“However, as asset managers start to realise the full impact of the European Benchmarks Regulation, many self-indexers may find it complicated and expensive to comply,” he says. “The self-indexers are likely to partner with index providers who have the operational and compliance infrastructure in place.”
The fees debate
Meanwhile, in the wider ETF sector, the effect on fees resulting from the drive towards more mega-sized players is a subject of keen debate.
Greater size should in theory bring about economies of scale; conversely, less competition between providers could mean less pressure on fees.
But the majority opinion is that consolidation does not have to be bad news for the investor.
“More competition can certainly create pressure on fees but it is also driving new entrants to find ways to differentiate, ensuring that the industry evolves and offering greater choice to investors,” says King.
Spiteri agrees on the importance of differentiation.
“Cost is only an issue in the absence of value,” he observes. “If your fund is different and delivers performance, it’s easier to justify a higher fee.”
By contrast, he says, when a product is the same as everyone else’s, the only way the provider can really differentiate is through size and cost: “We’ve seen examples lately where providers have been unable to compete with the large established plain vanilla funds, and have drastically cut fees to low single digits in a bid to compete.”
But he says competition has also entailed a compression in fees.
“Again, this is good for the investor,” he says. “This fee compression isn’t limited to passives. We are seeing fee compression across the active market as well, and active managers are being made to justify their fees in the context of fund performance. That is a good thing.”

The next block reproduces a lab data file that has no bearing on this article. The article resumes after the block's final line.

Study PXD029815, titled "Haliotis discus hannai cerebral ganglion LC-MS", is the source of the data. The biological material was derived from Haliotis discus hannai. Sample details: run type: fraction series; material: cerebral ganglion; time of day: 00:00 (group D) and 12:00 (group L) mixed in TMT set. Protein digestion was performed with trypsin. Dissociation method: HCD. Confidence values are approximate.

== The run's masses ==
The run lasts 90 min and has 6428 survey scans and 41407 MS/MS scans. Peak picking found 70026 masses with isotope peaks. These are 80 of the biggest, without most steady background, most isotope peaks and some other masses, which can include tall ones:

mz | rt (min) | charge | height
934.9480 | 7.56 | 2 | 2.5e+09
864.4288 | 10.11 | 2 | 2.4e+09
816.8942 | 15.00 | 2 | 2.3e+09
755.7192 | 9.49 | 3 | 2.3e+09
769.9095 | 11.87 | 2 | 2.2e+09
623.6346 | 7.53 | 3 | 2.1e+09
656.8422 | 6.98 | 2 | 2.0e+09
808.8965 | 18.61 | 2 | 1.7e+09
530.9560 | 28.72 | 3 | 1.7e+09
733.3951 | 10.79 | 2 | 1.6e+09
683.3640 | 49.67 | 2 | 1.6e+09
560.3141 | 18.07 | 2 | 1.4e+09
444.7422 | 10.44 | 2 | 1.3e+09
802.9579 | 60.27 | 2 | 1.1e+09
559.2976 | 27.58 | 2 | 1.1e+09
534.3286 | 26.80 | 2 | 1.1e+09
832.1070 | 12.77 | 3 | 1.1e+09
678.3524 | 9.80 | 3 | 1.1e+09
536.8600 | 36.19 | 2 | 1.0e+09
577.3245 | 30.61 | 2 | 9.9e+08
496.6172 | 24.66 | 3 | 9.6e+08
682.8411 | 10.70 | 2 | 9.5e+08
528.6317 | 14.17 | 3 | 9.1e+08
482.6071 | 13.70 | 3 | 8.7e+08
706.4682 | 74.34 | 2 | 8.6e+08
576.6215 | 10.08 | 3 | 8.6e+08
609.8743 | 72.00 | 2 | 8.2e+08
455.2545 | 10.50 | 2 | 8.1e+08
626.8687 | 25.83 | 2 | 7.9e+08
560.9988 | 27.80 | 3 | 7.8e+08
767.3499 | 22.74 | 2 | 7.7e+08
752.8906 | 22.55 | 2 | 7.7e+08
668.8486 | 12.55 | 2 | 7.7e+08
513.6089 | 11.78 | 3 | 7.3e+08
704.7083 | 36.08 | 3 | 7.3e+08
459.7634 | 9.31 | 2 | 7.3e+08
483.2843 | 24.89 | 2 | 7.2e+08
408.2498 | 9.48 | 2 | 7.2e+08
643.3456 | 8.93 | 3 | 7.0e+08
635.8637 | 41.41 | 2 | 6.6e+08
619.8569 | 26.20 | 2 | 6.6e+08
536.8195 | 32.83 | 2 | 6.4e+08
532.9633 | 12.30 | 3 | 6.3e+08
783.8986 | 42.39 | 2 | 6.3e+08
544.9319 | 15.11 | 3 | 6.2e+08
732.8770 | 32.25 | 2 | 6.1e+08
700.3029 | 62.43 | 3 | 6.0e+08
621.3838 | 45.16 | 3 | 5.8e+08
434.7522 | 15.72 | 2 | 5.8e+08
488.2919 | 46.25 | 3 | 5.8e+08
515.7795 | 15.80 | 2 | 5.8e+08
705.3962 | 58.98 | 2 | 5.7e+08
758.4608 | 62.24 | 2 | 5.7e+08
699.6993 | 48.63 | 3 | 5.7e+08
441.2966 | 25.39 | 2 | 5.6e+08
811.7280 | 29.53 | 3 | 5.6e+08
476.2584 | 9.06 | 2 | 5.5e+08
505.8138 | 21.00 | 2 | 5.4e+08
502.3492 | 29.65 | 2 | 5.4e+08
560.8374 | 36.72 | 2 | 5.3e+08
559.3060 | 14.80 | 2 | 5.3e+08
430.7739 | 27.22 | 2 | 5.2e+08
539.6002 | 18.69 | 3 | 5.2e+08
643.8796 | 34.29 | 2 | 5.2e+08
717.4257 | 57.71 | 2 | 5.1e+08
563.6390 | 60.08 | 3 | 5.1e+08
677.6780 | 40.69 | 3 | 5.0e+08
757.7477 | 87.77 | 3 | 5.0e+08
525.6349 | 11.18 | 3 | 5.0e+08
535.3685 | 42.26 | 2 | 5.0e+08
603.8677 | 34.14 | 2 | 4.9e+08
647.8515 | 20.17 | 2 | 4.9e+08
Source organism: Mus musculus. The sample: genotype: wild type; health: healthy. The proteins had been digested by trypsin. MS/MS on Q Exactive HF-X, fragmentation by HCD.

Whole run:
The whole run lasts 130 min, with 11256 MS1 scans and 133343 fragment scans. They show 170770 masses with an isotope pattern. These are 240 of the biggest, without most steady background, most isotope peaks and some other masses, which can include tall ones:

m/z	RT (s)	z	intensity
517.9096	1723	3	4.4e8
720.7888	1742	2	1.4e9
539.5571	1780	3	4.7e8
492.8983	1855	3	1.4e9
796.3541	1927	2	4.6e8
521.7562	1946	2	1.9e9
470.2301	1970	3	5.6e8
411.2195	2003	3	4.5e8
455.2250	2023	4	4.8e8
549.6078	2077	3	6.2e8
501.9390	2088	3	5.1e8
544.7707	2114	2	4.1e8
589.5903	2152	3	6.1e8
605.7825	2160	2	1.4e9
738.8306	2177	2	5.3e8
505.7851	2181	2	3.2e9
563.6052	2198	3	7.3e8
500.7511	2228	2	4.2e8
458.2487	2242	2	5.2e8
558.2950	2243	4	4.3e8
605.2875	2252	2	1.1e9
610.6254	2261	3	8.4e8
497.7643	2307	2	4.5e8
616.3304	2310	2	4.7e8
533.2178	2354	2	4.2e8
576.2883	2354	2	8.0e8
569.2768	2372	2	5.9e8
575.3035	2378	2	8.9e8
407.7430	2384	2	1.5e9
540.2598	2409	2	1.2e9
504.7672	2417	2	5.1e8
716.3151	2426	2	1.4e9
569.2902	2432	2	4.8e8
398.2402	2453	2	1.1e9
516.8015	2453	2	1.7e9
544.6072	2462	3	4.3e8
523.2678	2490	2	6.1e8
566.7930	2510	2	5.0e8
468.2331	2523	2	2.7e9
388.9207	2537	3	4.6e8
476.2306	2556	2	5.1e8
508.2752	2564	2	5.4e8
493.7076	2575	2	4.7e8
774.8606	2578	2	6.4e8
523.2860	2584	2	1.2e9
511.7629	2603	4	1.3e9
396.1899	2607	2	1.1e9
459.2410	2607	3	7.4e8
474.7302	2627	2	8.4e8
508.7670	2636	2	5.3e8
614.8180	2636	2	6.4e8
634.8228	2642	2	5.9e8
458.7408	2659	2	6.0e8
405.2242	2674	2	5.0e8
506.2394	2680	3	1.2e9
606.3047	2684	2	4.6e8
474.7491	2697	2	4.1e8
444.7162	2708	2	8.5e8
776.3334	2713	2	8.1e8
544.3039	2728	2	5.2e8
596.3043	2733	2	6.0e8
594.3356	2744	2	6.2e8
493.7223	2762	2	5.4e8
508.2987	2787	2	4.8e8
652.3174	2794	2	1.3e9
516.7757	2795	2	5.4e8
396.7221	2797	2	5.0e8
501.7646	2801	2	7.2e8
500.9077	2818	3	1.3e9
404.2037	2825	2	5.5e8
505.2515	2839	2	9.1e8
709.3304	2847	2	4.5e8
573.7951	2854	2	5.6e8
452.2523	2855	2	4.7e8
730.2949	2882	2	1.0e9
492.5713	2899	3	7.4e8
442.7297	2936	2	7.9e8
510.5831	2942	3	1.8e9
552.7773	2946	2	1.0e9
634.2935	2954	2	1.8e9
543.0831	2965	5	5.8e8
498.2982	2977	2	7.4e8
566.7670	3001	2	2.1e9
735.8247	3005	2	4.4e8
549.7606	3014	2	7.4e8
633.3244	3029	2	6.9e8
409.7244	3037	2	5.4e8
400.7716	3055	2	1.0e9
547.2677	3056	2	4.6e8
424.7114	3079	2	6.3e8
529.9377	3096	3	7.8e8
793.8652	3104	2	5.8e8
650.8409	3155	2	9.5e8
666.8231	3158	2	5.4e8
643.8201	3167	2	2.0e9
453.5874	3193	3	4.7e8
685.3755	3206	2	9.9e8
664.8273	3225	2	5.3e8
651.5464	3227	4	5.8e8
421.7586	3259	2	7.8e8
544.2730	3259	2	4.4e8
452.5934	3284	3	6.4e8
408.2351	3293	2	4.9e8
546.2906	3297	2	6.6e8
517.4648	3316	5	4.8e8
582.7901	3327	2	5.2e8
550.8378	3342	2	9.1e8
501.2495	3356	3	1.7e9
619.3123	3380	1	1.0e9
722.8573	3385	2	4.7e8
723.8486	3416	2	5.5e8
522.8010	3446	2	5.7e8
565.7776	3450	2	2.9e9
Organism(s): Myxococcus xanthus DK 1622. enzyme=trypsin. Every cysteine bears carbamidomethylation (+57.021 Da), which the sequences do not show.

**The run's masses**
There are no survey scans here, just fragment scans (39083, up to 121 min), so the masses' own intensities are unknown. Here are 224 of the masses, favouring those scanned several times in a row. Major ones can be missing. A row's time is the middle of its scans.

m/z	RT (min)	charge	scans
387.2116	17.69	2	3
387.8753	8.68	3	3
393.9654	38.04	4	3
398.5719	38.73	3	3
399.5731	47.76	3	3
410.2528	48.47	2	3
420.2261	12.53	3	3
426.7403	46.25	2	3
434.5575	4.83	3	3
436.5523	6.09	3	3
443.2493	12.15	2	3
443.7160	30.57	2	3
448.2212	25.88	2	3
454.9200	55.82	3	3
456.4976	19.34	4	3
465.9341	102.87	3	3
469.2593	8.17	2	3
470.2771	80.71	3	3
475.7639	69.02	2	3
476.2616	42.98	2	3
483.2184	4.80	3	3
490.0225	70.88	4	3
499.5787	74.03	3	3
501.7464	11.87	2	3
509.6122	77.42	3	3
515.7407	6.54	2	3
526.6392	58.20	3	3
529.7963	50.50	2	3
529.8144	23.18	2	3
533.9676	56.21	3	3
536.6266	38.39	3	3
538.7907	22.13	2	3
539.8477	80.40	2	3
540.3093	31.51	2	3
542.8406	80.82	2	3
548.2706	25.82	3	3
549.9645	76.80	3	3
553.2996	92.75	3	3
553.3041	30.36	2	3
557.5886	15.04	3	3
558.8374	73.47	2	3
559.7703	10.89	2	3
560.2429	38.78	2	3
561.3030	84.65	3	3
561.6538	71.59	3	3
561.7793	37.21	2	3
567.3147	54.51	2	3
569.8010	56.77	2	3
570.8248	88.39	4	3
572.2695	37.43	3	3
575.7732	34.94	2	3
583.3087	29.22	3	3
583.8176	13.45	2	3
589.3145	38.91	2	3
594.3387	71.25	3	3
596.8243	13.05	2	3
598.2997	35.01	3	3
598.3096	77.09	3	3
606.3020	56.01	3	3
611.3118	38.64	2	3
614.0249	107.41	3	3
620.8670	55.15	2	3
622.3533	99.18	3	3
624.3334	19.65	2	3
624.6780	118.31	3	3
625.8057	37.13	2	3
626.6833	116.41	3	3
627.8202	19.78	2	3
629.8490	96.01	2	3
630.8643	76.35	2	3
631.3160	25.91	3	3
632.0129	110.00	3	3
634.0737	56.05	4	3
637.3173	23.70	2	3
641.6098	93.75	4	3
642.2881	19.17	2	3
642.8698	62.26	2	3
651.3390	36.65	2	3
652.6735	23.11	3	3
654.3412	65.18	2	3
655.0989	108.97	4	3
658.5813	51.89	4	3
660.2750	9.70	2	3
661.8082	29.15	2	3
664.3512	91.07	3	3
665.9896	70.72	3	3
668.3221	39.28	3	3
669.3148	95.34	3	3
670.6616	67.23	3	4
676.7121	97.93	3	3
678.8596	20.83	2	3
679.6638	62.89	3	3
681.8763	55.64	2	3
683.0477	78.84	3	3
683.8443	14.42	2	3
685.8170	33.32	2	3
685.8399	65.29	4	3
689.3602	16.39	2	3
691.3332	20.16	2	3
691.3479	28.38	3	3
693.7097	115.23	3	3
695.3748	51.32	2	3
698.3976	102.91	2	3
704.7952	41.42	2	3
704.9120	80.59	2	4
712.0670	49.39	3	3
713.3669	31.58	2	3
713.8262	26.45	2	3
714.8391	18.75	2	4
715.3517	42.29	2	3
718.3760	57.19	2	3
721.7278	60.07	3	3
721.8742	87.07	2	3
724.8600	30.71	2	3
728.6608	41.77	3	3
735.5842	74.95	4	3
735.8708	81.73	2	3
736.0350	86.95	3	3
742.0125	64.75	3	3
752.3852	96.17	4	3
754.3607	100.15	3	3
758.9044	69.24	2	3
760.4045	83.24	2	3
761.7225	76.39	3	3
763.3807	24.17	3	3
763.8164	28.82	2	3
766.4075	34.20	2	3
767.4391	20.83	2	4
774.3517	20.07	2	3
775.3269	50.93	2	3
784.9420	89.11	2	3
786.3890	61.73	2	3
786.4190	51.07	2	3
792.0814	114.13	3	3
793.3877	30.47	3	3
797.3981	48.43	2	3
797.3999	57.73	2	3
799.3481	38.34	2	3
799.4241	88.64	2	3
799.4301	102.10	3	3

However, Cantrell is more cautious about the benefits of consolidation.
“Some mergers and acquisitions can be in the interests of investors, where small businesses can benefit from greater efficiencies and a wider audience familiar with the brand,” she says. “But I’d argue that competition is ultimately in the best interests of the end investor.”
She says that BMO Global Asset Management is very conscious of its ETF pricing strategy because it has been shown that net new assets in ETFs are skewed towards ETFs with comparatively low ongoing charges figures.
“While we provide unique strategies that have not been offered in ETF format until now, we ensure we are not only competitive within the ETF market, but also more broadly against mutual funds which have been the only way to access strategies such as those involving covered calls,” she says.
And Caroline Baron, head of EMEA sales, Franklin Templeton, cautions against an over-emphasis on costs.
She points out that the continuing low rate environment has highlighted the importance of fees, “but clients have to focus on what they are looking to achieve, as the cheapest solution is not always the one that meets their requirements and what works for one client may not work for the next”.
“Clients have to focus on what they are looking to achieve, as the cheapest solution is not always the one that meets their requirements”
For example, she says, one client may be looking for a long-term holding and wants to consider only a physical ETF with an Irish domicile; another may be looking for a short-term tactical trade and has the ability to invest in derivatives.
“Price will not be what these investors look for primarily – it will be in the mix at some stage, but will not lead the decision-making process,” says Baron. “That’s very important, as we’ve seen many sophisticated investors selecting only by price and ending up with the wrong product.”
And she considers new entrants to the market to be necessary to ensure that clients have choice: “Clients will also benefit from different thought processes and the ability to navigate between different providers, because having all your eggs in the same basket is never a good idea.”